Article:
Which is wonderful if you are writing for that same audience. But it’s not so great when you want your blogging and content to be seen internationally. Try to avoid bringing your spoken idiosyncrasies into your writing.
Writing with an international audience in mind means you can cut down any barriers to understanding for second language learners. And, again, it makes your words easier to translate, and easier to localise into whatever part of the world your reader is in.
For example, it might be appropriate to write about ‘hitting a home run’ for a US audience, but will people from other countries understand that? Sporting analogies in particular don’t always translate — although football (by which I mean soccer!) does seem to have a global reach. At least for men.
When you write, think about what is culturally appropriate to the majority of your audience. Avoid metaphors, and watch out for your descriptive writing, that might only make sense in your part of the world.
4. Culturally sensitive
While we can’t all be expected to know everything about world cultures, at least keep in mind that different cultures have different cultural symbology. And will utilise different images and designs that make sense to them.
Even website design is prey to this. What works for some cultures won’t necessarily ‘translate’ for others.
For example, for many of us in the west, the colour blue symbolises serenity and calmness; it’s often used to convey trustworthiness, and loyalty. But in Chinese culture, it is a colour that represents melancholy and distress. Emotions that are most likely not top of our list when we think about creating our ideal reader experience!
5. Technically international
On a more simplistic note, when you’re using technical phrases — measurements and currency for example — always provide a universal benchmark, or an alternative measure so that your work can be translated and understood by readers around the world.
Food and fitness writers — are you using metric or imperial measurements? What makes sense to me in grams, won’t translate to my American friend who prefers her recipes to measure in cups and ounces.
And for the runners amongst us, does our favourite app measure miles or kilometres?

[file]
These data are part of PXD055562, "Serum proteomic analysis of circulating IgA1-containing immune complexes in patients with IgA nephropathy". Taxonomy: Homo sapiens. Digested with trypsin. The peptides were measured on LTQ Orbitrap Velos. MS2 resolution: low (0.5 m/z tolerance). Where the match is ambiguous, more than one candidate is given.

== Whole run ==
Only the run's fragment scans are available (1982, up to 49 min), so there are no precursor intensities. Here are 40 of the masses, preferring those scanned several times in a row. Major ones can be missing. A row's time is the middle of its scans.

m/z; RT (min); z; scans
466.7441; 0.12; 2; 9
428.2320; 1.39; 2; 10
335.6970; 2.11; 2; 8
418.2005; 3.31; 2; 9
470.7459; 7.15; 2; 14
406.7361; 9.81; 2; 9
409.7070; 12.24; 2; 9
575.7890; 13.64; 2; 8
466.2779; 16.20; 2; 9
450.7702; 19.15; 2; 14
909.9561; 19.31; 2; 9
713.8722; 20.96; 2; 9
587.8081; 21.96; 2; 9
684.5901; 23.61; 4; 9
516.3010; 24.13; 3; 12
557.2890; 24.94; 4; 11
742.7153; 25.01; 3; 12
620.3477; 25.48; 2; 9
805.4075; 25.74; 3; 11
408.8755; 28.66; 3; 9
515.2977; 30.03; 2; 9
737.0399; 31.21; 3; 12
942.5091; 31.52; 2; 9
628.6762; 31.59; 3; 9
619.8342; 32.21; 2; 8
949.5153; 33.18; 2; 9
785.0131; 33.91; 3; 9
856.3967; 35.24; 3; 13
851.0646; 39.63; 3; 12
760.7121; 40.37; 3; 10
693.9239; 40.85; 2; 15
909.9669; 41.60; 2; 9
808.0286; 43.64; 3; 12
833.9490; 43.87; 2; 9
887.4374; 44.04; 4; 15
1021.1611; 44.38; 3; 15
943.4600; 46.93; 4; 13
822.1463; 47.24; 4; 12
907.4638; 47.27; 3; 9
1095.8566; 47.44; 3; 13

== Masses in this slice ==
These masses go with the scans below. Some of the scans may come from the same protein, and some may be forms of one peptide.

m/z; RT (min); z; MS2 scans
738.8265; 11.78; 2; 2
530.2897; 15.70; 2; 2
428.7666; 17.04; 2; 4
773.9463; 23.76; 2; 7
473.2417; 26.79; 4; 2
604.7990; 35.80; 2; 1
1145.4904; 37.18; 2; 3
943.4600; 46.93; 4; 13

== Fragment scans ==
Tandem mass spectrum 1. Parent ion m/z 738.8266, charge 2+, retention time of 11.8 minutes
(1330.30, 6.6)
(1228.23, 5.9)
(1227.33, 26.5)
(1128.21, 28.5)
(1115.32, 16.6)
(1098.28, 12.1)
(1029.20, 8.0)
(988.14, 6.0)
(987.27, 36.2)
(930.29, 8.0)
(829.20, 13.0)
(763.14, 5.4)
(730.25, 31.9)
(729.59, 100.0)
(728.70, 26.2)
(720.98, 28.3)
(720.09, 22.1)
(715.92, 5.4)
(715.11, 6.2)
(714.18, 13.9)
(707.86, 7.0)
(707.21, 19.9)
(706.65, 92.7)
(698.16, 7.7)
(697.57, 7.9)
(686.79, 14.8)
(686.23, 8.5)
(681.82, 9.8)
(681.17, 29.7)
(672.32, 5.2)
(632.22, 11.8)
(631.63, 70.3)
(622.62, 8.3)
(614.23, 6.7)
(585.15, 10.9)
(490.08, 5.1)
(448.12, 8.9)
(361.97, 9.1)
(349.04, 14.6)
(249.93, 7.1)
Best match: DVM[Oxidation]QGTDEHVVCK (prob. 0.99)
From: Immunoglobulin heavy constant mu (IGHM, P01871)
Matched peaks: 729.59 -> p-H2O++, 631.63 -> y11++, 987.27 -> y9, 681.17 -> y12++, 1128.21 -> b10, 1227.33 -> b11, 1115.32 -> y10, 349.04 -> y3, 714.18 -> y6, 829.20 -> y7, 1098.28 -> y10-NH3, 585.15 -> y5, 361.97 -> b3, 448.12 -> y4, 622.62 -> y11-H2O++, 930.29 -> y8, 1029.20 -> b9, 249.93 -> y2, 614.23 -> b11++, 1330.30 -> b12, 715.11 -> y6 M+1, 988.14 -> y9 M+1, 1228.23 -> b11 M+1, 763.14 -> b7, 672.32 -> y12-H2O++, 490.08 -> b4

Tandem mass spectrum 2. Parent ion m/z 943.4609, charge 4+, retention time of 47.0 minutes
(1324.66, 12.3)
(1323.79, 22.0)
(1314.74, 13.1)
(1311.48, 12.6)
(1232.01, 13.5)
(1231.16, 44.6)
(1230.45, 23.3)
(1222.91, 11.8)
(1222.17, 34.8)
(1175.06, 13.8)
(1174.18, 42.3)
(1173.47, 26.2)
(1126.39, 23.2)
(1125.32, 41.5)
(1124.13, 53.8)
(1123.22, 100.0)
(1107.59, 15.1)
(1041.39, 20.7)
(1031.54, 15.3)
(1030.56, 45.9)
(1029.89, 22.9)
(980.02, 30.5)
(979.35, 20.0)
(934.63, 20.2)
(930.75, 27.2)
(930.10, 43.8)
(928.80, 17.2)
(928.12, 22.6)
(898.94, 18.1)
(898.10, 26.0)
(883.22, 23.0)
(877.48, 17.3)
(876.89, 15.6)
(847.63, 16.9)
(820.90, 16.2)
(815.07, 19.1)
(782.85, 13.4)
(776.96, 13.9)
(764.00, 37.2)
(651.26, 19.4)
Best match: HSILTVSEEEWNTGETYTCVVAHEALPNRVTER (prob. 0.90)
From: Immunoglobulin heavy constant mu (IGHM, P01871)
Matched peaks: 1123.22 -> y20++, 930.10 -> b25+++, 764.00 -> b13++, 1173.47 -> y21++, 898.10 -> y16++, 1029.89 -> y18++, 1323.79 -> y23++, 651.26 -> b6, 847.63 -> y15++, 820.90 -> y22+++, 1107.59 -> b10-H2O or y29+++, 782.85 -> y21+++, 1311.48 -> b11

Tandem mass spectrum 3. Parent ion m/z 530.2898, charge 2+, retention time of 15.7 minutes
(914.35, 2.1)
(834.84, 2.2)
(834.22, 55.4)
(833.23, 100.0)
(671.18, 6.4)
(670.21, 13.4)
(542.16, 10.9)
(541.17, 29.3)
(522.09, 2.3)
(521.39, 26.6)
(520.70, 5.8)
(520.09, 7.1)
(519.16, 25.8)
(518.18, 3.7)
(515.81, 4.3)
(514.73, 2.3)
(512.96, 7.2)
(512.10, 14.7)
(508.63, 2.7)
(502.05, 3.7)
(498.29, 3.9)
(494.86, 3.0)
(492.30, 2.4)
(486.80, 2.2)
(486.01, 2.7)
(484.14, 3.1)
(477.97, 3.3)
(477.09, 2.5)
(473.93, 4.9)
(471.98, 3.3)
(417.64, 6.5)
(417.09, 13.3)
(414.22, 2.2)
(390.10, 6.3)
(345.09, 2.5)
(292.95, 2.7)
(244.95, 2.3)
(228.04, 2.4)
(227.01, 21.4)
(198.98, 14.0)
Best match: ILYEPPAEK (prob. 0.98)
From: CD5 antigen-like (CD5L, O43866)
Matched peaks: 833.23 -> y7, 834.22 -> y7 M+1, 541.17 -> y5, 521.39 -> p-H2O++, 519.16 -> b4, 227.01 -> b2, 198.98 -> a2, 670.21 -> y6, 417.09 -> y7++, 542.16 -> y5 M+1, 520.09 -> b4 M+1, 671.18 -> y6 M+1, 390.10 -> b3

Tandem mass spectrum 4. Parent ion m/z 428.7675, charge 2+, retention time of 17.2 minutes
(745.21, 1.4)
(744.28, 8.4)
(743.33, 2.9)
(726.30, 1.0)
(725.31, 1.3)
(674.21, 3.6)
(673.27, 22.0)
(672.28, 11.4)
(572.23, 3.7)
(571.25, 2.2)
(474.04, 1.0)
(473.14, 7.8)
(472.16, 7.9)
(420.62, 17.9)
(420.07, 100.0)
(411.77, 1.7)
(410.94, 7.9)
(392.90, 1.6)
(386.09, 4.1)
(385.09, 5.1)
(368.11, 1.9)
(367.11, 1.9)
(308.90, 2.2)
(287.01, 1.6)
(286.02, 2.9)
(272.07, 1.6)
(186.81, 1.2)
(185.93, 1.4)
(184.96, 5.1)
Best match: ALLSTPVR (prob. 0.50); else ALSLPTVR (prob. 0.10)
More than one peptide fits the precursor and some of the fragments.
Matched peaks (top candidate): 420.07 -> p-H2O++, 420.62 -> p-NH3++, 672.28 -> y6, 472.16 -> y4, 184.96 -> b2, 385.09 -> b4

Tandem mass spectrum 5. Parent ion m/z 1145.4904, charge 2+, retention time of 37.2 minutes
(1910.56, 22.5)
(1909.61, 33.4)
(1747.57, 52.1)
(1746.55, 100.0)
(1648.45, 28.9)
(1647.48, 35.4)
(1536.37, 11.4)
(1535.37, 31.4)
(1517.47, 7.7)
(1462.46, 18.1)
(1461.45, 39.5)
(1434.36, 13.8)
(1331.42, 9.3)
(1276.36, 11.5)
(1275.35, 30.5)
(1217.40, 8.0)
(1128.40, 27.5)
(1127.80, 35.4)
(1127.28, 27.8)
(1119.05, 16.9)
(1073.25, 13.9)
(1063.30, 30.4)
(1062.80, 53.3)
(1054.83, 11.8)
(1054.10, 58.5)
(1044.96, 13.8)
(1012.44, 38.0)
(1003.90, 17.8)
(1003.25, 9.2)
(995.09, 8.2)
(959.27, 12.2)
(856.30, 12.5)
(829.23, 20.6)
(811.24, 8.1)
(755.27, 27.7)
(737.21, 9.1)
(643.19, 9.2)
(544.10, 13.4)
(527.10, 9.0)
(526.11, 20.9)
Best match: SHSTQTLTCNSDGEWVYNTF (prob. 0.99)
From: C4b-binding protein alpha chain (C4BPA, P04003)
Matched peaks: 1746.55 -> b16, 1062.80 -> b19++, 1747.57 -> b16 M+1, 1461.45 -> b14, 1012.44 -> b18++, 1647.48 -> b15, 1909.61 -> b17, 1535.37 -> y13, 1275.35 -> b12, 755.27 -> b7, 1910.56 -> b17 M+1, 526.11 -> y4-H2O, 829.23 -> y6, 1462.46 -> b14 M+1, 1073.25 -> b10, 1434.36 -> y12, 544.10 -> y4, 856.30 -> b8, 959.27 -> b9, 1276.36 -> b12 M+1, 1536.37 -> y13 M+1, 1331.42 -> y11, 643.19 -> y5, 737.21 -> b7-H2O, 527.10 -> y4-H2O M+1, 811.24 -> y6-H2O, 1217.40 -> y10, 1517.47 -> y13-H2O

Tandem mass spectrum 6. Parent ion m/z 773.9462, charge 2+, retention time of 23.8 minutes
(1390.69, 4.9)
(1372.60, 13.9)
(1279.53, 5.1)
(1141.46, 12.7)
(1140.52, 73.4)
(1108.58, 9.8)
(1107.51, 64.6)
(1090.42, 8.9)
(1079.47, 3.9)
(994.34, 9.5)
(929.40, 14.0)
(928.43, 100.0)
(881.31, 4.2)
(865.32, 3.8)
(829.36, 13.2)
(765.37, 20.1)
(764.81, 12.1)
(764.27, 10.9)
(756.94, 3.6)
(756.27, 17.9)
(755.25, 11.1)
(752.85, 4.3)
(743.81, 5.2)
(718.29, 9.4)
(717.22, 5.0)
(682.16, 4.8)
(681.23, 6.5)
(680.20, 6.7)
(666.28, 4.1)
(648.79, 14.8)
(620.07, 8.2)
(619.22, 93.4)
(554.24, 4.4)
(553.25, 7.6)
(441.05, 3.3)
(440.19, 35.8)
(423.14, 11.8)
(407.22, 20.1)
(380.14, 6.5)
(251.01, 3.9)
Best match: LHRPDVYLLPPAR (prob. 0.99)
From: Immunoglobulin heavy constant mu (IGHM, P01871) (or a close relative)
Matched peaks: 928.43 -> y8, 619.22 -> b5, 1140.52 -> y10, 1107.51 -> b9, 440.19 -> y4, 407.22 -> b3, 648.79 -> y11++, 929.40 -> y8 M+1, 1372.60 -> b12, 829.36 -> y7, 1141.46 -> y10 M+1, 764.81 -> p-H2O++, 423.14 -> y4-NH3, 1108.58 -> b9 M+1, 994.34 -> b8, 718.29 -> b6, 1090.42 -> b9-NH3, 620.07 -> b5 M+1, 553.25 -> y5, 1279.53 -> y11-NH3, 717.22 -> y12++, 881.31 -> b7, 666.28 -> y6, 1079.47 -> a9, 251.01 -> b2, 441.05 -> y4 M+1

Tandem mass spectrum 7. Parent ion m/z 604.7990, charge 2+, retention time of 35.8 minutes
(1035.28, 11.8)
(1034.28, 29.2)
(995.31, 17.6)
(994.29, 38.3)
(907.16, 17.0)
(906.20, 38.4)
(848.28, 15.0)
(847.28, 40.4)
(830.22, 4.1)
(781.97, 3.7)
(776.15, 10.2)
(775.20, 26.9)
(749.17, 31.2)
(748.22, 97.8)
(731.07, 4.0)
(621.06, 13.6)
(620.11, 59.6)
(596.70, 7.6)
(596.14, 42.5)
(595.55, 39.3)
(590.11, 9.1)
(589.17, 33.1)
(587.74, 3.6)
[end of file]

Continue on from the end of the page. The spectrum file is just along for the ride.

And money. If you can’t provide a translation, at least use a currency that has universal relevance. The dollar is a good place to start! You might be writing to your local audience in New Zealand, or Latvia, but also include a US Dollar amount in brackets as you want your article to be found on the search engines, or shared on social media to a wider audience.
And avoid colloquialisms, such as ‘bucks’. Just say what you mean. Dollars. US dollars. Or put a translation note beside it.
6. American or British English?
This is a thorny question and I don’t profess to have a single right answer. It’s my personal preference to use British English. It’s by choice and it’s a conscious one (I’m British, after all).
Many of your readers may be used to seeing American English. Many writers choose to use it, rather than their local British, Australian or Canadian English.
And remember that those online translation tools usually expect to see American English.
If you think your audience will be reading through a translation service, then switch to US English. You can set your spell checker to this by default and, although it takes a bit of re-training to replace the ‘s’s’ with ‘z’s’, it’s still easy for you to understand, and it will make it easier for your audience to connect with.
At the end of the day (you see — another phrase I should have edited out!), simplicity will always make for easier reading.
It’s easy (and fun) to get caught up in fancy word play or colloquialisms. It can impress our audience and help us feel important and intelligent. But, as the internet becomes increasingly more global, remember — so is your audience.
Keep your content creation — whether blog, book, or training courses — simple, understandable and translatable. It will ultimately help you reach that global audience more quickly, and make your words easier to understand when you do.
Clarity. Simplicity. Brevity.